But that’s not all! The Roman republican numismatist has many more tricks up his sleeve. Meet our comrade: Prosopography. It is the subtle art of constructing an Ancient Who’s Who. It tries to figure out the inter-generational and marital relationships and career path of each known historical figure. To do this it uses inscriptions and literary testimony and combines those with assumptions about typical naming customs in specific families, regulations governing the holding of public office and more. Why would this help the numismatist date coins? Well, if we know an Edgar was elected to a magistracy that had a minimum age requirement of 45 in 542 and we think the typical age for a moneyership was thirty, then maybe we can assume that the coins of Edgar were made about 527. If it is the same Edgar and the time separating his magistracy and his moneyship were at the standard interval and if our assumptions about what that interval is are all correct. Still, it’s better than outright guessing. Ancient historians use the evidence they have. We might also use this type of evidence to help our relative sequencing. The order in which Isaac, Justin, and Kira held some later office might provide a clue to the order in which they held the moneyership.
There are also times when specific issues are tied to known historical events and that information is then tied back into our relative chronology. Sometimes the coins are absolutely associated with an event but the historians and coins geeks like to fight about when the event really happened base on a wide range of evidence (e.g. founding of Narbo). Other times the association of coins with a well dated historical event is based on assumptions about what the image meant to the original viewer (e.g. the oath scene on the coins TI.VETVR). These historical arguments become relevant to the whole series as the relative chronology from the hoards is hung onto these apparently fixed points.
Surely it’s not so shaky as all this? No, not completely. We know there were three moneyers each year and so for the Roman Republic (not Imaginaria discussed above) we also get to divide our group of moneyers into ‘colleges’ and if we feel confident (on stylistic grounds?!) about those colleges then we can sequence our relative chronology into years more easily. And, every once in a while we get a new big hoard with a useful closing date and it confirms and/or updates our preexisting arrangements (e.g. The Mesagne Hoard). Good archaeological evidence also comes along periodically. And, scholars with bigger brains than mine have been working on the arrangement and refining the details for a very, very long time. The relative chronology is likely to shift but not drastically so. The absolute chronology is probably good within at least five years (so Crawford himself, RRC I p. 74 speaking about the 2nd century in particular).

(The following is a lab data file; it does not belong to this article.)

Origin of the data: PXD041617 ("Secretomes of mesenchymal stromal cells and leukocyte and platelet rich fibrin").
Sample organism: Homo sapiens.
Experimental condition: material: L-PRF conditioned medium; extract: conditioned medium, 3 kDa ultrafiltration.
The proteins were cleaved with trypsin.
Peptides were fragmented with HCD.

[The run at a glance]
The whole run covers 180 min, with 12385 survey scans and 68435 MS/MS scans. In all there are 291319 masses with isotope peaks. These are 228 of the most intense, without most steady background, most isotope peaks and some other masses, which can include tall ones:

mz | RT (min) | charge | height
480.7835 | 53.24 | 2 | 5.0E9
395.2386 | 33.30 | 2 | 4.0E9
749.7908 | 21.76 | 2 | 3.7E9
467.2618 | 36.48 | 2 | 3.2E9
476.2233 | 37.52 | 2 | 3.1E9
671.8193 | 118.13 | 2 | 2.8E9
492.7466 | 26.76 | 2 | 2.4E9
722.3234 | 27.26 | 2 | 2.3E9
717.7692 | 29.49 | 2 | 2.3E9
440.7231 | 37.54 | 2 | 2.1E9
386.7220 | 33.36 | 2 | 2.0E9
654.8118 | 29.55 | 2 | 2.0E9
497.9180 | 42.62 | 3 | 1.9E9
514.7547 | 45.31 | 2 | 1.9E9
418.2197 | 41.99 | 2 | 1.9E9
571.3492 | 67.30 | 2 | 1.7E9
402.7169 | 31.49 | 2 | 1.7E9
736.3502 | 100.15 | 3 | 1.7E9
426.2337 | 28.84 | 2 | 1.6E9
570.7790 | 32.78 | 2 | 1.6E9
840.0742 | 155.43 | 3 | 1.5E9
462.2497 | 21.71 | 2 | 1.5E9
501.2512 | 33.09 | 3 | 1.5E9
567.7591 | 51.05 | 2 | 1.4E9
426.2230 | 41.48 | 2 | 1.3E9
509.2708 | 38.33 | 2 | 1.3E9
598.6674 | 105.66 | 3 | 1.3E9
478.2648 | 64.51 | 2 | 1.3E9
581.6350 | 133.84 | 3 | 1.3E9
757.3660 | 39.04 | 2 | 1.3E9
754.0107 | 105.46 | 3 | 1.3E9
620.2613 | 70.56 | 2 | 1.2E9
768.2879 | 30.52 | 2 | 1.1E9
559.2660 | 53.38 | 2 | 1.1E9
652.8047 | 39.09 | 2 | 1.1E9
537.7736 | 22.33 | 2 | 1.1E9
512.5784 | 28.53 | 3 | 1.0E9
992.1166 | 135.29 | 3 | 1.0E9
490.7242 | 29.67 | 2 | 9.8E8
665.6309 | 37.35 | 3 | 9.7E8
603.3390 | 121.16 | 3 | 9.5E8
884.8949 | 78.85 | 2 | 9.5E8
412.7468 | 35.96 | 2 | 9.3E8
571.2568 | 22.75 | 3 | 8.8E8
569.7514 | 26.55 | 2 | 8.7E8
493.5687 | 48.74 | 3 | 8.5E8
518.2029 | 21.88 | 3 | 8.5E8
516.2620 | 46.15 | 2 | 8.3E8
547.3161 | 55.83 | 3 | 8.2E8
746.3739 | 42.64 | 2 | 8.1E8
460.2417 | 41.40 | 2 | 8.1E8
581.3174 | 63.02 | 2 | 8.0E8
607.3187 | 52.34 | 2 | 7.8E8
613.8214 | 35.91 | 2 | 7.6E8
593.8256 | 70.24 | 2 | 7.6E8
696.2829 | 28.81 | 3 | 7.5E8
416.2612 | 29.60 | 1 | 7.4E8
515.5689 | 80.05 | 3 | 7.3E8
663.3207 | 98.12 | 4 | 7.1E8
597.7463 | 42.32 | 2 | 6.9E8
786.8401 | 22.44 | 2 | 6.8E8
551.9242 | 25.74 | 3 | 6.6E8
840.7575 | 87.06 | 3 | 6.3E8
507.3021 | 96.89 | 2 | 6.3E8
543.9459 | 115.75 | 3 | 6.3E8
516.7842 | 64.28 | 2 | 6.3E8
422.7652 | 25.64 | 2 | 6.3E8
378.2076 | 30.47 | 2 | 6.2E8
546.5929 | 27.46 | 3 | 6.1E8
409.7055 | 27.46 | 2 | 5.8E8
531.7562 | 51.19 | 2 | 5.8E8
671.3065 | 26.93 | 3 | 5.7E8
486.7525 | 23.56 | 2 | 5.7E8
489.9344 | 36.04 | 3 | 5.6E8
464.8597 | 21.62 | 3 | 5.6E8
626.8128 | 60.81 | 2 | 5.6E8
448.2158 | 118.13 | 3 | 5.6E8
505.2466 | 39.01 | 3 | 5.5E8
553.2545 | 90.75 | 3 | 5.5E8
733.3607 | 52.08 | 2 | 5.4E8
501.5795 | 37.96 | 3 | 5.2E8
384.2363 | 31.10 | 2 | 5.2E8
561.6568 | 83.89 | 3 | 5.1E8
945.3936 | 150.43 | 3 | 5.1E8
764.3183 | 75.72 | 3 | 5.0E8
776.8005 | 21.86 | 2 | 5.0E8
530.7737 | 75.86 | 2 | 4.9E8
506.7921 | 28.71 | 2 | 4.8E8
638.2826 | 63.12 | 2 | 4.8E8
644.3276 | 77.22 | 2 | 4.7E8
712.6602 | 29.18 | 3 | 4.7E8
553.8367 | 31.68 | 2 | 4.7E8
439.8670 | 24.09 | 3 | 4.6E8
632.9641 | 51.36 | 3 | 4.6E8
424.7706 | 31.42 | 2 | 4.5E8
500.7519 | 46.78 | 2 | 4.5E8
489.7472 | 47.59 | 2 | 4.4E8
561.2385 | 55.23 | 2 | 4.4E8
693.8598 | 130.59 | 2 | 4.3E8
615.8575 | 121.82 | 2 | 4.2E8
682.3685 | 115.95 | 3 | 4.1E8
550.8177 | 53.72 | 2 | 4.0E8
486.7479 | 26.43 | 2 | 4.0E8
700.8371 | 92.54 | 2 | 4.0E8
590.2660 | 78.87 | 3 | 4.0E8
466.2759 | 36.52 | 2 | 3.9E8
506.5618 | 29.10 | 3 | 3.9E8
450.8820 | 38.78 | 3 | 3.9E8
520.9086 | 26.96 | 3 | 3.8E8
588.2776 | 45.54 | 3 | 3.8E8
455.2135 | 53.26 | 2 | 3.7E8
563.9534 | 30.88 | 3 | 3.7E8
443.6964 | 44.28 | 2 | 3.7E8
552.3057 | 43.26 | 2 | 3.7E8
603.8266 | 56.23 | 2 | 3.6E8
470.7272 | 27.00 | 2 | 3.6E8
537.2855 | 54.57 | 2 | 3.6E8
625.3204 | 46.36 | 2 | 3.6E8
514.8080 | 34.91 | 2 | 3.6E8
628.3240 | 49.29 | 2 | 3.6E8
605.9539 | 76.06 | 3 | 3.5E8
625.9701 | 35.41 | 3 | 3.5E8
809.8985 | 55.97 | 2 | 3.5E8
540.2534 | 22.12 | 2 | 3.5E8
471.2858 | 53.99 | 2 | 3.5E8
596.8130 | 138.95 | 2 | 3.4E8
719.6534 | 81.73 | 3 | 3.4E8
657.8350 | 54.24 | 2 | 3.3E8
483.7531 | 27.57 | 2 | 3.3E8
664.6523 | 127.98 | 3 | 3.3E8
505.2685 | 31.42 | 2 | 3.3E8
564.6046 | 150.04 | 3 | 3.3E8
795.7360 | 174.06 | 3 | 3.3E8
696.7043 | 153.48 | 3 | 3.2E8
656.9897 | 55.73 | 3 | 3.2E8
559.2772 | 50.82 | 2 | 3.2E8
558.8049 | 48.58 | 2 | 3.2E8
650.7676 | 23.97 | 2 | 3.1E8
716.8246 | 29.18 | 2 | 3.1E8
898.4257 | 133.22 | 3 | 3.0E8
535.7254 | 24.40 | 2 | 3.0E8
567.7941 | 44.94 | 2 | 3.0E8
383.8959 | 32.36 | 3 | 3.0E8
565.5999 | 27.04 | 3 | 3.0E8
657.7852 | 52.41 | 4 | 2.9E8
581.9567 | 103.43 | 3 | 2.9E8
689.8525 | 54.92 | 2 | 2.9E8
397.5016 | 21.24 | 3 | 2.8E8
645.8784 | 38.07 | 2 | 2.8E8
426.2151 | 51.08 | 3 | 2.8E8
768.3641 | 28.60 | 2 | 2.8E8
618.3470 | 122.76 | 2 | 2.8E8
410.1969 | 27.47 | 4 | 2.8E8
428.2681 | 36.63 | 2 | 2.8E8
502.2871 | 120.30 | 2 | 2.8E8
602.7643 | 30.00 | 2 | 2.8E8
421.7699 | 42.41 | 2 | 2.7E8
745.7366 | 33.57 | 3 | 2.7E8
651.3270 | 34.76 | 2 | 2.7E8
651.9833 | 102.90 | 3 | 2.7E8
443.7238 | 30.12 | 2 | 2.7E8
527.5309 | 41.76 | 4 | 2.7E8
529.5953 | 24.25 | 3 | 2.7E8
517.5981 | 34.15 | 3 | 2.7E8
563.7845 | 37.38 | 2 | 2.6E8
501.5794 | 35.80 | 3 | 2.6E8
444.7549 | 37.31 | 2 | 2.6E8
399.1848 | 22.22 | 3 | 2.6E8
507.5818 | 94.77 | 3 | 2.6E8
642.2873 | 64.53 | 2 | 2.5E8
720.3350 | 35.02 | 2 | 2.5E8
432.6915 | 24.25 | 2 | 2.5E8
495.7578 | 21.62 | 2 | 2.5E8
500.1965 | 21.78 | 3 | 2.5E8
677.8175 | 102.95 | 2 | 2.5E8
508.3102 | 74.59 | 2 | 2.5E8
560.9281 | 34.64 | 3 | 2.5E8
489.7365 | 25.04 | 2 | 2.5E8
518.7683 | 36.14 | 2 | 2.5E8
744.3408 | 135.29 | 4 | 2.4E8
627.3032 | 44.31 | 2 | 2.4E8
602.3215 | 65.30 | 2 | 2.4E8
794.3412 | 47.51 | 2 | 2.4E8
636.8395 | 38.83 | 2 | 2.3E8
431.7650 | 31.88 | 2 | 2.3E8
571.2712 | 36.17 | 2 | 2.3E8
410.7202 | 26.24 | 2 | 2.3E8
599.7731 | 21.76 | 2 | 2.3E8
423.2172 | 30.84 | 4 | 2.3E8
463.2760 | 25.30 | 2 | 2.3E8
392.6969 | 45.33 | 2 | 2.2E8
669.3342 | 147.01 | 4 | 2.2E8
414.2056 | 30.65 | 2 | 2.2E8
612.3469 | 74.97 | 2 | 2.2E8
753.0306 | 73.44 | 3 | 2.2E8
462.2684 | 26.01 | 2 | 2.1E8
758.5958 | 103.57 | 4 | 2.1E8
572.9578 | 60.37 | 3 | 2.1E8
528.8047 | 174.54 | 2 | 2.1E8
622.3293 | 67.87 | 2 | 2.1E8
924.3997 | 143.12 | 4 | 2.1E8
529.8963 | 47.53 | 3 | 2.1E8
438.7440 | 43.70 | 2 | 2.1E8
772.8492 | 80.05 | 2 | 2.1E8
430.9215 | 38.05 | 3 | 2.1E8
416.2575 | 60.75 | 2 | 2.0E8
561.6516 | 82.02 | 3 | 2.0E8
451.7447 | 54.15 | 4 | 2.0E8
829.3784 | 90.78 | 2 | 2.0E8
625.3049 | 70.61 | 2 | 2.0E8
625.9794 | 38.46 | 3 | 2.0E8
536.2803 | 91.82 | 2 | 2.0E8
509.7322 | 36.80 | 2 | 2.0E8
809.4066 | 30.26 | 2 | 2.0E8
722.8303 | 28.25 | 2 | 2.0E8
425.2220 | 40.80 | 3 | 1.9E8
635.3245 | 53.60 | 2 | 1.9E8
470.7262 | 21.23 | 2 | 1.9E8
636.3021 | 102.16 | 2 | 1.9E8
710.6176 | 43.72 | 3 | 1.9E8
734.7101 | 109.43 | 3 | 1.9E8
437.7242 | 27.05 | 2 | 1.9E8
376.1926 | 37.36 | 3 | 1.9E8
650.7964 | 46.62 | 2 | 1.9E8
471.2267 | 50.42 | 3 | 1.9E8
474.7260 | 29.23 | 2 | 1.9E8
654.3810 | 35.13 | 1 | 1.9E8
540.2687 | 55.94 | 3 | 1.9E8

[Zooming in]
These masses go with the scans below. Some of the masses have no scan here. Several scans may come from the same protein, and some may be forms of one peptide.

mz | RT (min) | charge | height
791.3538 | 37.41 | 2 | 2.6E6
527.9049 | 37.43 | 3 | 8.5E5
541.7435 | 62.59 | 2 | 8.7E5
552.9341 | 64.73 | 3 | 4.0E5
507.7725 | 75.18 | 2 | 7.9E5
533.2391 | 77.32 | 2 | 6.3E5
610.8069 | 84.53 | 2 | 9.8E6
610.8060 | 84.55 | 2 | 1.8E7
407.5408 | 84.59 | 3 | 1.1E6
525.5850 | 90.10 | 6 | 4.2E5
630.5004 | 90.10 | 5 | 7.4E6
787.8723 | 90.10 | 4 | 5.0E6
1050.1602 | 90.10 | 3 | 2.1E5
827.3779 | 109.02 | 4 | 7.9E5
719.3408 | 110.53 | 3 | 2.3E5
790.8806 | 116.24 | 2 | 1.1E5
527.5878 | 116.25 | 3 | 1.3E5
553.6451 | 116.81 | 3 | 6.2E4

The problem comes in how both numismatists and historians (and archaeologists too?) treat the years given to coins. Certitude is a dangerous thing. RRC for most types affixes a specific year. Modern databases are great things but most aren’t programmed to accept the input of anything but a specific year or range of years. None of the major coin databases I use have included data about post-Crawford dates. This creates a default to Crawford. However, updating the dates to new scholarship doesn’t really fix the intellectual problem. The dating of any one coin in the series is usually based on dozens of assumptions about the plausibility of its place in the sequence and the relationship of that sequence to real time. There is no one place any scholar, let alone student, can go to have all thought assumptions spelled out for the individual coin type. The discussion and charts are condensed and focused on portions of sequence and their interrelationship. It’s not a house of cards, but it is not bedrock either. There is no open invitation to inspect the foundations in the minutia.